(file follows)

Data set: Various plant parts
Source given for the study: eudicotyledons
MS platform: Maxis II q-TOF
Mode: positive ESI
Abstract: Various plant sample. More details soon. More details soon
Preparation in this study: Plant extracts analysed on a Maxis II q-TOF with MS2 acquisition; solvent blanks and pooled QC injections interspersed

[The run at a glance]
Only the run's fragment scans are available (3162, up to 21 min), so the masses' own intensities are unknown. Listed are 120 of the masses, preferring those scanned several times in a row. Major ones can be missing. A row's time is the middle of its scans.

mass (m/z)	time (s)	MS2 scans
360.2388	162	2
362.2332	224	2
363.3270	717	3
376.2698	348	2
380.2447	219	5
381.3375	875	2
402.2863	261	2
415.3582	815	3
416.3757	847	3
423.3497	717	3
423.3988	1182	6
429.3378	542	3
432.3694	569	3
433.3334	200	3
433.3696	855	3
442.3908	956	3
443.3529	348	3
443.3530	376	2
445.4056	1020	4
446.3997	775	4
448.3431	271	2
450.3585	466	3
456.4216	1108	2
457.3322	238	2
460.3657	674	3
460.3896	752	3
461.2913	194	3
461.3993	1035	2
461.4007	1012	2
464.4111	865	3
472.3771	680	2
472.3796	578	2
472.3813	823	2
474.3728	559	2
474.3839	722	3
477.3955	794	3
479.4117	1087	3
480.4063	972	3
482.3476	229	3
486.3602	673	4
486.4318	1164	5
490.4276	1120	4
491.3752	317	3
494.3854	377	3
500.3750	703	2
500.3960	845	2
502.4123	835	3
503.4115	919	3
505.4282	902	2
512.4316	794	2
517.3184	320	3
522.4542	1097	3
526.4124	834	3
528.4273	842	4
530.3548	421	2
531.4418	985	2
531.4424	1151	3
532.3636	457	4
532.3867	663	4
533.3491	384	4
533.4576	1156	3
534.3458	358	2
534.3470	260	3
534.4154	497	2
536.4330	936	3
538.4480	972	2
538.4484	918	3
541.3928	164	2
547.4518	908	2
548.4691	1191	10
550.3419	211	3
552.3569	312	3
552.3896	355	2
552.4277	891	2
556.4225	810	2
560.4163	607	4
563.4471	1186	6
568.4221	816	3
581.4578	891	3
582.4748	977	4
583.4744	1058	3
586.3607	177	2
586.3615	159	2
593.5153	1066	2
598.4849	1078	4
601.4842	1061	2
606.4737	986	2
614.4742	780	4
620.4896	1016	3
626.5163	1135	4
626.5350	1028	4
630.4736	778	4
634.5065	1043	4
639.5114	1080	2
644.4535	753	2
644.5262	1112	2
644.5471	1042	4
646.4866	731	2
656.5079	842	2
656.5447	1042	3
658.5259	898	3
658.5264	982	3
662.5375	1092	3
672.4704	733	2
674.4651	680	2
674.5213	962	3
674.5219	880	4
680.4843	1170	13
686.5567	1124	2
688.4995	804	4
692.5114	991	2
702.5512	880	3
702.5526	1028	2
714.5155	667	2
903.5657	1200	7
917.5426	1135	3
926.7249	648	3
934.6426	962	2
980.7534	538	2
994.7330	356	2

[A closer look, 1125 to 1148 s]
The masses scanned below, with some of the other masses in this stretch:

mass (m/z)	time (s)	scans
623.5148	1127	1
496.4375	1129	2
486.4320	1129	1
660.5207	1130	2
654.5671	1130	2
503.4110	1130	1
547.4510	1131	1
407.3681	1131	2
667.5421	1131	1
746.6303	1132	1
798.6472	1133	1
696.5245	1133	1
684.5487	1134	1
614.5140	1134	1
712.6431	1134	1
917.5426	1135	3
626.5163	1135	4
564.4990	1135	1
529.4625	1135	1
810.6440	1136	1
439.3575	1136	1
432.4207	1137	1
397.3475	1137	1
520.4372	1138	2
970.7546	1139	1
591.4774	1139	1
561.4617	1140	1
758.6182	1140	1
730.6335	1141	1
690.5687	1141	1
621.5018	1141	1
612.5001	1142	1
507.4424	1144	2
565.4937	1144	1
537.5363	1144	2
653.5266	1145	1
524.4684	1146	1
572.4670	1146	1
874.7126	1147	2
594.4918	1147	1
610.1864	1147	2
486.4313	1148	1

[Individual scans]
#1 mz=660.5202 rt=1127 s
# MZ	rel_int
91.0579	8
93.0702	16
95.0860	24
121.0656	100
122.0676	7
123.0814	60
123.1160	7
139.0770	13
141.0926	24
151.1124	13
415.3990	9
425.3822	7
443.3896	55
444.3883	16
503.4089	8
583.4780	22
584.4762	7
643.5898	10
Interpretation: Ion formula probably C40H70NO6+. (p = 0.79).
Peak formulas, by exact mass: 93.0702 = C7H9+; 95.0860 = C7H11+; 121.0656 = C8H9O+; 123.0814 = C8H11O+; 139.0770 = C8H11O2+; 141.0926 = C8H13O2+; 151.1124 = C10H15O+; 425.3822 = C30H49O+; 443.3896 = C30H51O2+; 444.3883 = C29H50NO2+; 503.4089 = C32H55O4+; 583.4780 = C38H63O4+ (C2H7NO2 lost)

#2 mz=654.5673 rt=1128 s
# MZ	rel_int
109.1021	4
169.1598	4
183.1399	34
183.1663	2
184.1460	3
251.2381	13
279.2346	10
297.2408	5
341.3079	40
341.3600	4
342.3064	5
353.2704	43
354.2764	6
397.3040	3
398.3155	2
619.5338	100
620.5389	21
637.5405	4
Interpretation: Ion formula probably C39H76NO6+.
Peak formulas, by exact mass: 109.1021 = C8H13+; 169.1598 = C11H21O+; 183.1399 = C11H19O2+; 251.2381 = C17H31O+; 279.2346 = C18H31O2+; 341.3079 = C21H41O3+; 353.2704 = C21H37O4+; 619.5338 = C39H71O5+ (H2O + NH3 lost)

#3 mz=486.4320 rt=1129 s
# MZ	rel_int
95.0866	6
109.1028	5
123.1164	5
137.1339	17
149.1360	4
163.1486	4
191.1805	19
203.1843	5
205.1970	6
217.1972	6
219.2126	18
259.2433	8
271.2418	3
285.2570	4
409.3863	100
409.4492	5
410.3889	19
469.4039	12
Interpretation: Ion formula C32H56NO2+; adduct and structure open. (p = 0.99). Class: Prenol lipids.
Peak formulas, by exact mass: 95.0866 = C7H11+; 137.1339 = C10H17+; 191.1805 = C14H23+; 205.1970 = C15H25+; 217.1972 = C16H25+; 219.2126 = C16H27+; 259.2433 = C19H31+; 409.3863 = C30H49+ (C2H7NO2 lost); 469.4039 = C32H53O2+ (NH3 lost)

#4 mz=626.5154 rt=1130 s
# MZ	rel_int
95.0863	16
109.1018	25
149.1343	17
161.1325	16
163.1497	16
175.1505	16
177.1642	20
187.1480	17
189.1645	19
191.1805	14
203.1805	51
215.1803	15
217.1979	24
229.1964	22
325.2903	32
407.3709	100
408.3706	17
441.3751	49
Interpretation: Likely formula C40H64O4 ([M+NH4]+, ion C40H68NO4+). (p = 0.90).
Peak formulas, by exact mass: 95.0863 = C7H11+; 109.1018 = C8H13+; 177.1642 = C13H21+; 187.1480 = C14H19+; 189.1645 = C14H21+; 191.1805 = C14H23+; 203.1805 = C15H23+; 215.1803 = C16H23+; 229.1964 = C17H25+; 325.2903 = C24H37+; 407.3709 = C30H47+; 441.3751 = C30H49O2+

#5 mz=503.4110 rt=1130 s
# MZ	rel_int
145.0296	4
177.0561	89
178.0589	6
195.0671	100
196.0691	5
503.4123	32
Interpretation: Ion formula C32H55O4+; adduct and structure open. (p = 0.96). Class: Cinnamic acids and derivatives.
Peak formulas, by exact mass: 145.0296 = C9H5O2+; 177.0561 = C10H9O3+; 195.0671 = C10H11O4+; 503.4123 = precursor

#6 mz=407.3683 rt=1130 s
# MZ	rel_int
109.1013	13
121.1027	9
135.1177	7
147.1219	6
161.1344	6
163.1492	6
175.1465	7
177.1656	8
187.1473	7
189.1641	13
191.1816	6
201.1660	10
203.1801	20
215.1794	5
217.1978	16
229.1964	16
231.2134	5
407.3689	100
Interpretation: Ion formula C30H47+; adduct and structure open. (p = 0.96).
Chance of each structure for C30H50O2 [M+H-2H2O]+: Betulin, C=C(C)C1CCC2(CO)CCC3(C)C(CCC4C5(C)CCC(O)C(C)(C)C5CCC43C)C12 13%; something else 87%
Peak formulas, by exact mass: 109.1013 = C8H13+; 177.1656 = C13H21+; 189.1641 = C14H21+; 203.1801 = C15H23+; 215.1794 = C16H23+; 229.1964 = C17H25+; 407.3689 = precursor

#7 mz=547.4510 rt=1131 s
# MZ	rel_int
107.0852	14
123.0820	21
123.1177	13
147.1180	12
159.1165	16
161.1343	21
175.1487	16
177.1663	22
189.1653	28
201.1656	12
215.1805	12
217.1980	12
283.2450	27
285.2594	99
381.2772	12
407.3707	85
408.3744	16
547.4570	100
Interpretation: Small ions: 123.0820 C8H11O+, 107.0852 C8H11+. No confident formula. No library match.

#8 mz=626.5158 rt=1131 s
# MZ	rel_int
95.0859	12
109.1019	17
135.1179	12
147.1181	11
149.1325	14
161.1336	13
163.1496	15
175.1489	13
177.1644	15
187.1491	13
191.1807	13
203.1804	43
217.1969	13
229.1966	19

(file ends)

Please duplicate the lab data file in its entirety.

Data set: Various plant parts
Source given for the study: eudicotyledons
MS platform: Maxis II q-TOF
Mode: positive ESI
Abstract: Various plant sample. More details soon. More details soon
Preparation in this study: Plant extracts analysed on a Maxis II q-TOF with MS2 acquisition; solvent blanks and pooled QC injections interspersed

[The run at a glance]
Only the run's fragment scans are available (3162, up to 21 min), so the masses' own intensities are unknown. Listed are 120 of the masses, preferring those scanned several times in a row. Major ones can be missing. A row's time is the middle of its scans.

mass (m/z)	time (s)	MS2 scans
360.2388	162	2
362.2332	224	2
363.3270	717	3
376.2698	348	2
380.2447	219	5
381.3375	875	2
402.2863	261	2
415.3582	815	3
416.3757	847	3
423.3497	717	3
423.3988	1182	6
429.3378	542	3
432.3694	569	3
433.3334	200	3
433.3696	855	3
442.3908	956	3
443.3529	348	3
443.3530	376	2
445.4056	1020	4
446.3997	775	4
448.3431	271	2
450.3585	466	3
456.4216	1108	2
457.3322	238	2
460.3657	674	3
460.3896	752	3
461.2913	194	3
461.3993	1035	2
461.4007	1012	2
464.4111	865	3
472.3771	680	2
472.3796	578	2
472.3813	823	2
474.3728	559	2
474.3839	722	3
477.3955	794	3
479.4117	1087	3
480.4063	972	3
482.3476	229	3
486.3602	673	4
486.4318	1164	5
490.4276	1120	4
491.3752	317	3
494.3854	377	3
500.3750	703	2
500.3960	845	2
502.4123	835	3
503.4115	919	3
505.4282	902	2
512.4316	794	2
517.3184	320	3
522.4542	1097	3
526.4124	834	3
528.4273	842	4
530.3548	421	2
531.4418	985	2
531.4424	1151	3
532.3636	457	4
532.3867	663	4
533.3491	384	4
533.4576	1156	3
534.3458	358	2
534.3470	260	3
534.4154	497	2
536.4330	936	3
538.4480	972	2
538.4484	918	3
541.3928	164	2
547.4518	908	2
548.4691	1191	10
550.3419	211	3
552.3569	312	3
552.3896	355	2
552.4277	891	2
556.4225	810	2
560.4163	607	4
563.4471	1186	6
568.4221	816	3
581.4578	891	3
582.4748	977	4
583.4744	1058	3
586.3607	177	2
586.3615	159	2
593.5153	1066	2
598.4849	1078	4
601.4842	1061	2
606.4737	986	2
614.4742	780	4
620.4896	1016	3
626.5163	1135	4
626.5350	1028	4
630.4736	778	4
634.5065	1043	4
639.5114	1080	2
644.4535	753	2
644.5262	1112	2
644.5471	1042	4
646.4866	731	2
656.5079	842	2
656.5447	1042	3
658.5259	898	3
658.5264	982	3
662.5375	1092	3
672.4704	733	2
674.4651	680	2
674.5213	962	3
674.5219	880	4
680.4843	1170	13
686.5567	1124	2
688.4995	804	4
692.5114	991	2
702.5512	880	3
702.5526	1028	2
714.5155	667	2
903.5657	1200	7
917.5426	1135	3
926.7249	648	3
934.6426	962	2
980.7534	538	2
994.7330	356	2

[A closer look, 1125 to 1148 s]
The masses scanned below, with some of the other masses in this stretch:

mass (m/z)	time (s)	scans
623.5148	1127	1
496.4375	1129	2
486.4320	1129	1
660.5207	1130	2
654.5671	1130	2
503.4110	1130	1
547.4510	1131	1
407.3681	1131	2
667.5421	1131	1
746.6303	1132	1
798.6472	1133	1
696.5245	1133	1
684.5487	1134	1
614.5140	1134	1
712.6431	1134	1
917.5426	1135	3
626.5163	1135	4
564.4990	1135	1
529.4625	1135	1
810.6440	1136	1
439.3575	1136	1
432.4207	1137	1
397.3475	1137	1
520.4372	1138	2
970.7546	1139	1
591.4774	1139	1
561.4617	1140	1
758.6182	1140	1
730.6335	1141	1
690.5687	1141	1
621.5018	1141	1
612.5001	1142	1
507.4424	1144	2
565.4937	1144	1
537.5363	1144	2
653.5266	1145	1
524.4684	1146	1
572.4670	1146	1
874.7126	1147	2
594.4918	1147	1
610.1864	1147	2
486.4313	1148	1

[Individual scans]
#1 mz=660.5202 rt=1127 s
# MZ	rel_int
91.0579	8
93.0702	16
95.0860	24
121.0656	100
122.0676	7
123.0814	60
123.1160	7
139.0770	13
141.0926	24
151.1124	13
415.3990	9
425.3822	7
443.3896	55
444.3883	16
503.4089	8
583.4780	22
584.4762	7
643.5898	10
Interpretation: Ion formula probably C40H70NO6+. (p = 0.79).
Peak formulas, by exact mass: 93.0702 = C7H9+; 95.0860 = C7H11+; 121.0656 = C8H9O+; 123.0814 = C8H11O+; 139.0770 = C8H11O2+; 141.0926 = C8H13O2+; 151.1124 = C10H15O+; 425.3822 = C30H49O+; 443.3896 = C30H51O2+; 444.3883 = C29H50NO2+; 503.4089 = C32H55O4+; 583.4780 = C38H63O4+ (C2H7NO2 lost)

#2 mz=654.5673 rt=1128 s
# MZ	rel_int
109.1021	4
169.1598	4
183.1399	34
183.1663	2
184.1460	3
251.2381	13
279.2346	10
297.2408	5
341.3079	40
341.3600	4
342.3064	5
353.2704	43
354.2764	6
397.3040	3
398.3155	2
619.5338	100
620.5389	21
637.5405	4
Interpretation: Ion formula probably C39H76NO6+.
Peak formulas, by exact mass: 109.1021 = C8H13+; 169.1598 = C11H21O+; 183.1399 = C11H19O2+; 251.2381 = C17H31O+; 279.2346 = C18H31O2+; 341.3079 = C21H41O3+; 353.2704 = C21H37O4+; 619.5338 = C39H71O5+ (H2O + NH3 lost)

#3 mz=486.4320 rt=1129 s
# MZ	rel_int
95.0866	6
109.1028	5
123.1164	5
137.1339	17
149.1360	4
163.1486	4
191.1805	19
203.1843	5
205.1970	6
217.1972	6
219.2126	18
259.2433	8
271.2418	3
285.2570	4
409.3863	100
409.4492	5
410.3889	19
469.4039	12
Interpretation: Ion formula C32H56NO2+; adduct and structure open. (p = 0.99). Class: Prenol lipids.
Peak formulas, by exact mass: 95.0866 = C7H11+; 137.1339 = C10H17+; 191.1805 = C14H23+; 205.1970 = C15H25+; 217.1972 = C16H25+; 219.2126 = C16H27+; 259.2433 = C19H31+; 409.3863 = C30H49+ (C2H7NO2 lost); 469.4039 = C32H53O2+ (NH3 lost)

#4 mz=626.5154 rt=1130 s
# MZ	rel_int
95.0863	16
109.1018	25
149.1343	17
161.1325	16
163.1497	16
175.1505	16
177.1642	20
187.1480	17
189.1645	19
191.1805	14
203.1805	51
215.1803	15
217.1979	24
229.1964	22
325.2903	32
407.3709	100
408.3706	17
441.3751	49
Interpretation: Likely formula C40H64O4 ([M+NH4]+, ion C40H68NO4+). (p = 0.90).
Peak formulas, by exact mass: 95.0863 = C7H11+; 109.1018 = C8H13+; 177.1642 = C13H21+; 187.1480 = C14H19+; 189.1645 = C14H21+; 191.1805 = C14H23+; 203.1805 = C15H23+; 215.1803 = C16H23+; 229.1964 = C17H25+; 325.2903 = C24H37+; 407.3709 = C30H47+; 441.3751 = C30H49O2+

#5 mz=503.4110 rt=1130 s
# MZ	rel_int
145.0296	4
177.0561	89
178.0589	6
195.0671	100
196.0691	5
503.4123	32
Interpretation: Ion formula C32H55O4+; adduct and structure open. (p = 0.96). Class: Cinnamic acids and derivatives.
Peak formulas, by exact mass: 145.0296 = C9H5O2+; 177.0561 = C10H9O3+; 195.0671 = C10H11O4+; 503.4123 = precursor

#6 mz=407.3683 rt=1130 s
# MZ	rel_int
109.1013	13
121.1027	9
135.1177	7
147.1219	6
161.1344	6
163.1492	6
175.1465	7
177.1656	8
187.1473	7
189.1641	13
191.1816	6
201.1660	10
203.1801	20
215.1794	5
217.1978	16
229.1964	16
231.2134	5
407.3689	100
Interpretation: Ion formula C30H47+; adduct and structure open. (p = 0.96).
Chance of each structure for C30H50O2 [M+H-2H2O]+: Betulin, C=C(C)C1CCC2(CO)CCC3(C)C(CCC4C5(C)CCC(O)C(C)(C)C5CCC43C)C12 13%; something else 87%
Peak formulas, by exact mass: 109.1013 = C8H13+; 177.1656 = C13H21+; 189.1641 = C14H21+; 203.1801 = C15H23+; 215.1794 = C16H23+; 229.1964 = C17H25+; 407.3689 = precursor

#7 mz=547.4510 rt=1131 s
# MZ	rel_int
107.0852	14
123.0820	21
123.1177	13
147.1180	12
159.1165	16
161.1343	21
175.1487	16
177.1663	22
189.1653	28
201.1656	12
215.1805	12
217.1980	12
283.2450	27
285.2594	99
381.2772	12
407.3707	85
408.3744	16
547.4570	100
Interpretation: Small ions: 123.0820 C8H11O+, 107.0852 C8H11+. No confident formula. No library match.

#8 mz=626.5158 rt=1131 s
# MZ	rel_int
95.0859	12
109.1019	17
135.1179	12
147.1181	11
149.1325	14
161.1336	13
163.1496	15
175.1489	13
177.1644	15
187.1491	13
191.1807	13
203.1804	43
217.1969	13
229.1966	19